Fighting Corruption 101
From the bottom of the bureaucratic ladder to the highest offices of the state, most developing nations suffer some degree of systematic corruption. Such abuses of power are wrong and harmful to the cause of relieving people from poverty worldwide. Corruption is about self-interest and using the power vested in the state for one’s own gains, instead of helping society as a whole. What strategies work to help fight corruption and simultaneously assist the struggle against poverty?
One key strategy used to fight institutional corruption, is to keep governments accountable. Accountability is only achievable by watching the government. Watching the government and people in office requires transparency. Too many secrets in government can keep corrupt practices under the covers and away from the eyes of the fourth estate – journalists.
Journalists are a critical to keeping governments and officials accountable to the people they preside over. Without transparency of government affairs, journalists’ ability to do proper reporting is often compromised, and this system of checks-and-balances becomes weakened. Corruption can be held back by vocal journalists with access to government documents and news, so that they may raise concerns and questions to the general population.
Corruption is also made easier when the bureaucracy grows too large and unwieldy. The farther the public is from the top levels of government, the easier it is for someone in between to take advantage of his or her own position. Minimizing red tape means there is less of an opportunity for someone to be corrupted. There is a correlation between high levels of pointless and unhelpful regulation, and corrupt practices in government.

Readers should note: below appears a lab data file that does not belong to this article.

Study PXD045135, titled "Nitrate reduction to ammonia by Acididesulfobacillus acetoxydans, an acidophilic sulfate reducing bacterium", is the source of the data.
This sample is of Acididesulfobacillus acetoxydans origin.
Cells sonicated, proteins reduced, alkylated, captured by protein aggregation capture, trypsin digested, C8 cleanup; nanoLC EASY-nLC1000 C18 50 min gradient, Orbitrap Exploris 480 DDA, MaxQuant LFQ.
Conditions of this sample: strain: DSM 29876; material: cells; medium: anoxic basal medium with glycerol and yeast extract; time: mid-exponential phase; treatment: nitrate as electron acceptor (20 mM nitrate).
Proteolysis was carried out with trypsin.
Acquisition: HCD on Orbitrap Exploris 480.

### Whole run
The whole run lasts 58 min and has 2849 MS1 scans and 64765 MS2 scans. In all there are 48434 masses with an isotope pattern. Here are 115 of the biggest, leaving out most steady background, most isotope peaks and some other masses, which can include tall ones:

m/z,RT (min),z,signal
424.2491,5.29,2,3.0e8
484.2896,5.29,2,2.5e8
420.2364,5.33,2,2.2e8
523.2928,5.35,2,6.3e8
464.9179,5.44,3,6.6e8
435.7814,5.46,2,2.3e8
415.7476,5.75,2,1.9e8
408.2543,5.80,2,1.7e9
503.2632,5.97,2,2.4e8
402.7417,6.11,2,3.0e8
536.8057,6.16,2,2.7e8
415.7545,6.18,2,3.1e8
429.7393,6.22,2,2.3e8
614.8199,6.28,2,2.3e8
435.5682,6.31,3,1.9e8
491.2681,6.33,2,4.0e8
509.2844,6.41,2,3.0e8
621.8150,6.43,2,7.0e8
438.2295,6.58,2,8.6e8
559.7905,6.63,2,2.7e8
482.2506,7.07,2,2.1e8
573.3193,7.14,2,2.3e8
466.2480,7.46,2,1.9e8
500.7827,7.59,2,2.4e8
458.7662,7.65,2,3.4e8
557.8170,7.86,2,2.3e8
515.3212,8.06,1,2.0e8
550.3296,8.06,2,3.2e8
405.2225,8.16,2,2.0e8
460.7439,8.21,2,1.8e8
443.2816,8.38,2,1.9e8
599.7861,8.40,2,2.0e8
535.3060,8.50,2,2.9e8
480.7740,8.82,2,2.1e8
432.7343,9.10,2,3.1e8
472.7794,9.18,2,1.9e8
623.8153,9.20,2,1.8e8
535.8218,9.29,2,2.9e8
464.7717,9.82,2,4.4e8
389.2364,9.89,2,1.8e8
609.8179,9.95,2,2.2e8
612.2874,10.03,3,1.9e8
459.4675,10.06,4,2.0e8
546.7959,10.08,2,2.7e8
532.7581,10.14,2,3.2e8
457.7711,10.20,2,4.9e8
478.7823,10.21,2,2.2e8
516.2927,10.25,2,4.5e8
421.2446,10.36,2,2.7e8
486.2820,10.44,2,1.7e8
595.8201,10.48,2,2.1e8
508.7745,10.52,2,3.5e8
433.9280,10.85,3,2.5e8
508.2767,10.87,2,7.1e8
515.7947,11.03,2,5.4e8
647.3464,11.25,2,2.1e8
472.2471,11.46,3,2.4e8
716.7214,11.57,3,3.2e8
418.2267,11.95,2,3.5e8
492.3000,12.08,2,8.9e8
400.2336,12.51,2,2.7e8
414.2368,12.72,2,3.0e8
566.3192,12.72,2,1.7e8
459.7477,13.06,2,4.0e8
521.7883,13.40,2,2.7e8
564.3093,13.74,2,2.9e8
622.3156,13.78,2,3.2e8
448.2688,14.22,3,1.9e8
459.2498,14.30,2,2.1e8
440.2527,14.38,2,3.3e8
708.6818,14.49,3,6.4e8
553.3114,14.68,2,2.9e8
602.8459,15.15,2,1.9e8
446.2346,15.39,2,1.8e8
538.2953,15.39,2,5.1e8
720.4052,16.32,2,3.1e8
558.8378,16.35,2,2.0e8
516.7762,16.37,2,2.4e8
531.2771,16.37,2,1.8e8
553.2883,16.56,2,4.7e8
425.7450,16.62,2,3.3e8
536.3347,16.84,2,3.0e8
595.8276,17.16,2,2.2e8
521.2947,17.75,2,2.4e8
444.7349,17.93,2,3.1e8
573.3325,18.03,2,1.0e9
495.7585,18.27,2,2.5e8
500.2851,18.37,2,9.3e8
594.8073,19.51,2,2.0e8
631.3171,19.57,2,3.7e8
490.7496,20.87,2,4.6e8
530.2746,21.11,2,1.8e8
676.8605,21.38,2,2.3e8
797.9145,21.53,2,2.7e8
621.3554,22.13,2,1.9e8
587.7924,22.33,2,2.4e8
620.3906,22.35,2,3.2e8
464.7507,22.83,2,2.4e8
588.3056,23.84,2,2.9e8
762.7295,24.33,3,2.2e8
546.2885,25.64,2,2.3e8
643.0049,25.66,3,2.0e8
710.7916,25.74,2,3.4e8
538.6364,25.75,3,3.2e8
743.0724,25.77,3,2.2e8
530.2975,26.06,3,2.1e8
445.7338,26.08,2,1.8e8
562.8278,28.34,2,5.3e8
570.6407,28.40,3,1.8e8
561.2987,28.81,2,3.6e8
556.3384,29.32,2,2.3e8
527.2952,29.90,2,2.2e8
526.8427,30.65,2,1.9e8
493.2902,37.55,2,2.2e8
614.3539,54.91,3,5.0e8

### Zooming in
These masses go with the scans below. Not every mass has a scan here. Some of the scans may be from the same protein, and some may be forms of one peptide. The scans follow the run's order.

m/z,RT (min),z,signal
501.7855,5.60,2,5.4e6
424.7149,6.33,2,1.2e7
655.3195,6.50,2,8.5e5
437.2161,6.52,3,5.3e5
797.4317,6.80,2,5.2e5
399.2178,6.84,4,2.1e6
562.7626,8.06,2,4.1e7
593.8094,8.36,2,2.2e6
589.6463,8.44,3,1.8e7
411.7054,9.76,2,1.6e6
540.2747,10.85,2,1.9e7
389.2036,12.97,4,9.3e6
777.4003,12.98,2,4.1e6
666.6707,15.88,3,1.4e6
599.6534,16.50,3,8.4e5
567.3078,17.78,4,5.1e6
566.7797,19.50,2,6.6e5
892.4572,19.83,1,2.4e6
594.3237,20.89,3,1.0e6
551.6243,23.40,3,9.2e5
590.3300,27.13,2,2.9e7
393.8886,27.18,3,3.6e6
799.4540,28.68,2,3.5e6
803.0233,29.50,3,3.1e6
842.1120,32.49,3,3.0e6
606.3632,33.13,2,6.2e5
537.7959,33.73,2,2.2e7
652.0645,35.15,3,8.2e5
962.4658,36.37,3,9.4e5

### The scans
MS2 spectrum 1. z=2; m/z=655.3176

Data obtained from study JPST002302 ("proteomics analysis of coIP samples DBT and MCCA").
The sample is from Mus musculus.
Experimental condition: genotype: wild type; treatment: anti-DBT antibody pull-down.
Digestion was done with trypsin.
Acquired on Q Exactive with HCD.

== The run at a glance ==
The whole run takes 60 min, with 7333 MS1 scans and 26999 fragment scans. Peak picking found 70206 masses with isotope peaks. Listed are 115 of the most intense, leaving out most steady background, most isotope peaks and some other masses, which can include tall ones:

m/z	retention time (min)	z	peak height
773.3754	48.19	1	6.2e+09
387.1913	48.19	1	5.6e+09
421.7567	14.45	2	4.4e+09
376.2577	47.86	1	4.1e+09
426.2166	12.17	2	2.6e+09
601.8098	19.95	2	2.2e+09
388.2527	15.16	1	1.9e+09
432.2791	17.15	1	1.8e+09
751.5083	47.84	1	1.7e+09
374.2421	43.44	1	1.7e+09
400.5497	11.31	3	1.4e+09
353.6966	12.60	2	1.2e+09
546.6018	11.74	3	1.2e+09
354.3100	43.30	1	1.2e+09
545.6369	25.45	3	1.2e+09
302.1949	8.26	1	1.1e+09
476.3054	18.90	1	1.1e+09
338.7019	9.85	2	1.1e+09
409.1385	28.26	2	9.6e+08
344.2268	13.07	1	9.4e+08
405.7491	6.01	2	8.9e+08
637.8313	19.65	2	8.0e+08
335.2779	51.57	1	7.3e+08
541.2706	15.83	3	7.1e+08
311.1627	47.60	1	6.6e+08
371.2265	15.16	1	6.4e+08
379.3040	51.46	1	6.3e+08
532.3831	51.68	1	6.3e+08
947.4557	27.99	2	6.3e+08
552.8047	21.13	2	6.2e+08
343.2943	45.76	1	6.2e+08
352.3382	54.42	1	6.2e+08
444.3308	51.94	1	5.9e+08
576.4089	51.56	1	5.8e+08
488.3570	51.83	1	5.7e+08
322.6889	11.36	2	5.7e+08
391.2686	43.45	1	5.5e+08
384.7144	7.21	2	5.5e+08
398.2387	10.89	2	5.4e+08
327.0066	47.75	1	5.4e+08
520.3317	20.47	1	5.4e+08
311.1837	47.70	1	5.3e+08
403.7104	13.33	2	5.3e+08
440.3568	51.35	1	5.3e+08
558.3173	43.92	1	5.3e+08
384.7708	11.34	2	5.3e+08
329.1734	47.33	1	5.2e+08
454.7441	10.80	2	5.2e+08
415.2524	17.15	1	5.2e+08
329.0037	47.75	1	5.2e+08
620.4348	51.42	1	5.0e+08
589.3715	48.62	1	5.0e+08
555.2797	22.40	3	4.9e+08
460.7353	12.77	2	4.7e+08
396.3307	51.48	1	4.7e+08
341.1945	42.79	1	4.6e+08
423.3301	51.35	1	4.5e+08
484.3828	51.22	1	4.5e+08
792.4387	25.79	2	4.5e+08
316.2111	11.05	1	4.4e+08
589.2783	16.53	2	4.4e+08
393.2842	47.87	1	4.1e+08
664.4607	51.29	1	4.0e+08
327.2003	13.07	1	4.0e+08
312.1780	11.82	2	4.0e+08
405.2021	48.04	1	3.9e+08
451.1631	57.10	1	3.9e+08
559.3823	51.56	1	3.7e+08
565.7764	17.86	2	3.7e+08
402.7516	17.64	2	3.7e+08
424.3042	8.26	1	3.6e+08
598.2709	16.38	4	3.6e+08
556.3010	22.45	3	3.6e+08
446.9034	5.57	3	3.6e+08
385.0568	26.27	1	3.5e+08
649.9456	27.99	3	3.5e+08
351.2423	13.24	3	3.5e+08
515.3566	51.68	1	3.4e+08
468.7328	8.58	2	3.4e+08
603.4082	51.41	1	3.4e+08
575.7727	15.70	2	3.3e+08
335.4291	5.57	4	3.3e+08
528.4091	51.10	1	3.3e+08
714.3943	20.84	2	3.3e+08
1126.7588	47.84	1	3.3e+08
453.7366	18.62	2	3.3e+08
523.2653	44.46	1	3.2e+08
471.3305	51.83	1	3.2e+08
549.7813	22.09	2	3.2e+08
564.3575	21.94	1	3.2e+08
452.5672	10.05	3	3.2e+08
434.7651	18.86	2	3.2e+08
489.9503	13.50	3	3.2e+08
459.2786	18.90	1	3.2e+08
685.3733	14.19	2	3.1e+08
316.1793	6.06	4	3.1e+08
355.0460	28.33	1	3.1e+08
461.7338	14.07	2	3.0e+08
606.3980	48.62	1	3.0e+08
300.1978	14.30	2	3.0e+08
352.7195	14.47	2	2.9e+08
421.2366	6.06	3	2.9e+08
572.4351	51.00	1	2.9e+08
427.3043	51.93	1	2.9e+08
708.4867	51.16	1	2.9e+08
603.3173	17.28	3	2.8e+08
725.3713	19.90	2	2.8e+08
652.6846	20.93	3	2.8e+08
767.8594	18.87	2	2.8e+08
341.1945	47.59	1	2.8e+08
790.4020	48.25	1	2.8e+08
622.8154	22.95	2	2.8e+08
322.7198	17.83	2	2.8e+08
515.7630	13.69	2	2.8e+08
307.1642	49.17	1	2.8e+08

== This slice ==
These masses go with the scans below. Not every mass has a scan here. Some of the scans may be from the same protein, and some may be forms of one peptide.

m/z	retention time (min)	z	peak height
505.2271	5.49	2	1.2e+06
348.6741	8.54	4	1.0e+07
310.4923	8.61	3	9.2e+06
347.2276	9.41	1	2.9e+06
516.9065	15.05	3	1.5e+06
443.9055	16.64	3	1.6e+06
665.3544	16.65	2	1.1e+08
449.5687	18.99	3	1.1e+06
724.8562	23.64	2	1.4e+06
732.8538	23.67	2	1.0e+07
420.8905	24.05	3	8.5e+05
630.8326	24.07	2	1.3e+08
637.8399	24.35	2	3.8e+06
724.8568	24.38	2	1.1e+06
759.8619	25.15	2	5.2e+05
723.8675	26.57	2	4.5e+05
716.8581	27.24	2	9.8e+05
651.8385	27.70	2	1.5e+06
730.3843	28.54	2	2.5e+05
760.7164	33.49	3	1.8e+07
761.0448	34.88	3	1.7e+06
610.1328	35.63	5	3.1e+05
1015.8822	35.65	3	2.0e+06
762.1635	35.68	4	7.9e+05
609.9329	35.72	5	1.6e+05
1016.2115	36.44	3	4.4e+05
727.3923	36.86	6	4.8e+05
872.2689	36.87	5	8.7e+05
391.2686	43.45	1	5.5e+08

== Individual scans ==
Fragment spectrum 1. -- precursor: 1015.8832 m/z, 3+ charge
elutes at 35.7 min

A third method to reducing corruption, and one of the most effective – but difficult to quantify and implement – is to simply create stronger institutions of governance and regulation. A strong institution is one that has loyal employees and is immune to most corruption because of its own internal integrity. Paying good wages and benefits to government workers is highly effective in working against corruption because the monetary incentives for corruption would be severely weakened by good wages.
Introducing technology to handle tasks is also an effective way to reduce corruption. It’s much harder to cook the books or do other similar elicit activity when software takes care of the work on its own and can spot irregularities.
Fighting corruption is imperative to creating conditions in which poverty can be systematically eliminated. Corruption often manifests itself through rent-seeking behaviors where regulators are “captured” (corrupted by the people that would have been regulated), and these behaviors are often very regressive against the poor because of their lack of political voice in most cases. Reducing corruption is also beneficial to local economies because it allows outside investors to have greater interest in the region, due to less risk of higher sunk costs.
Corruption is detrimental to the economy and bad for the poor. Using these aforementioned strategies can help eliminate the culture of corruption in many developing nations, as well as already developed ones.
– Martin Yim
Sources: World Bank, European Commission, IMF
Photo: World Bank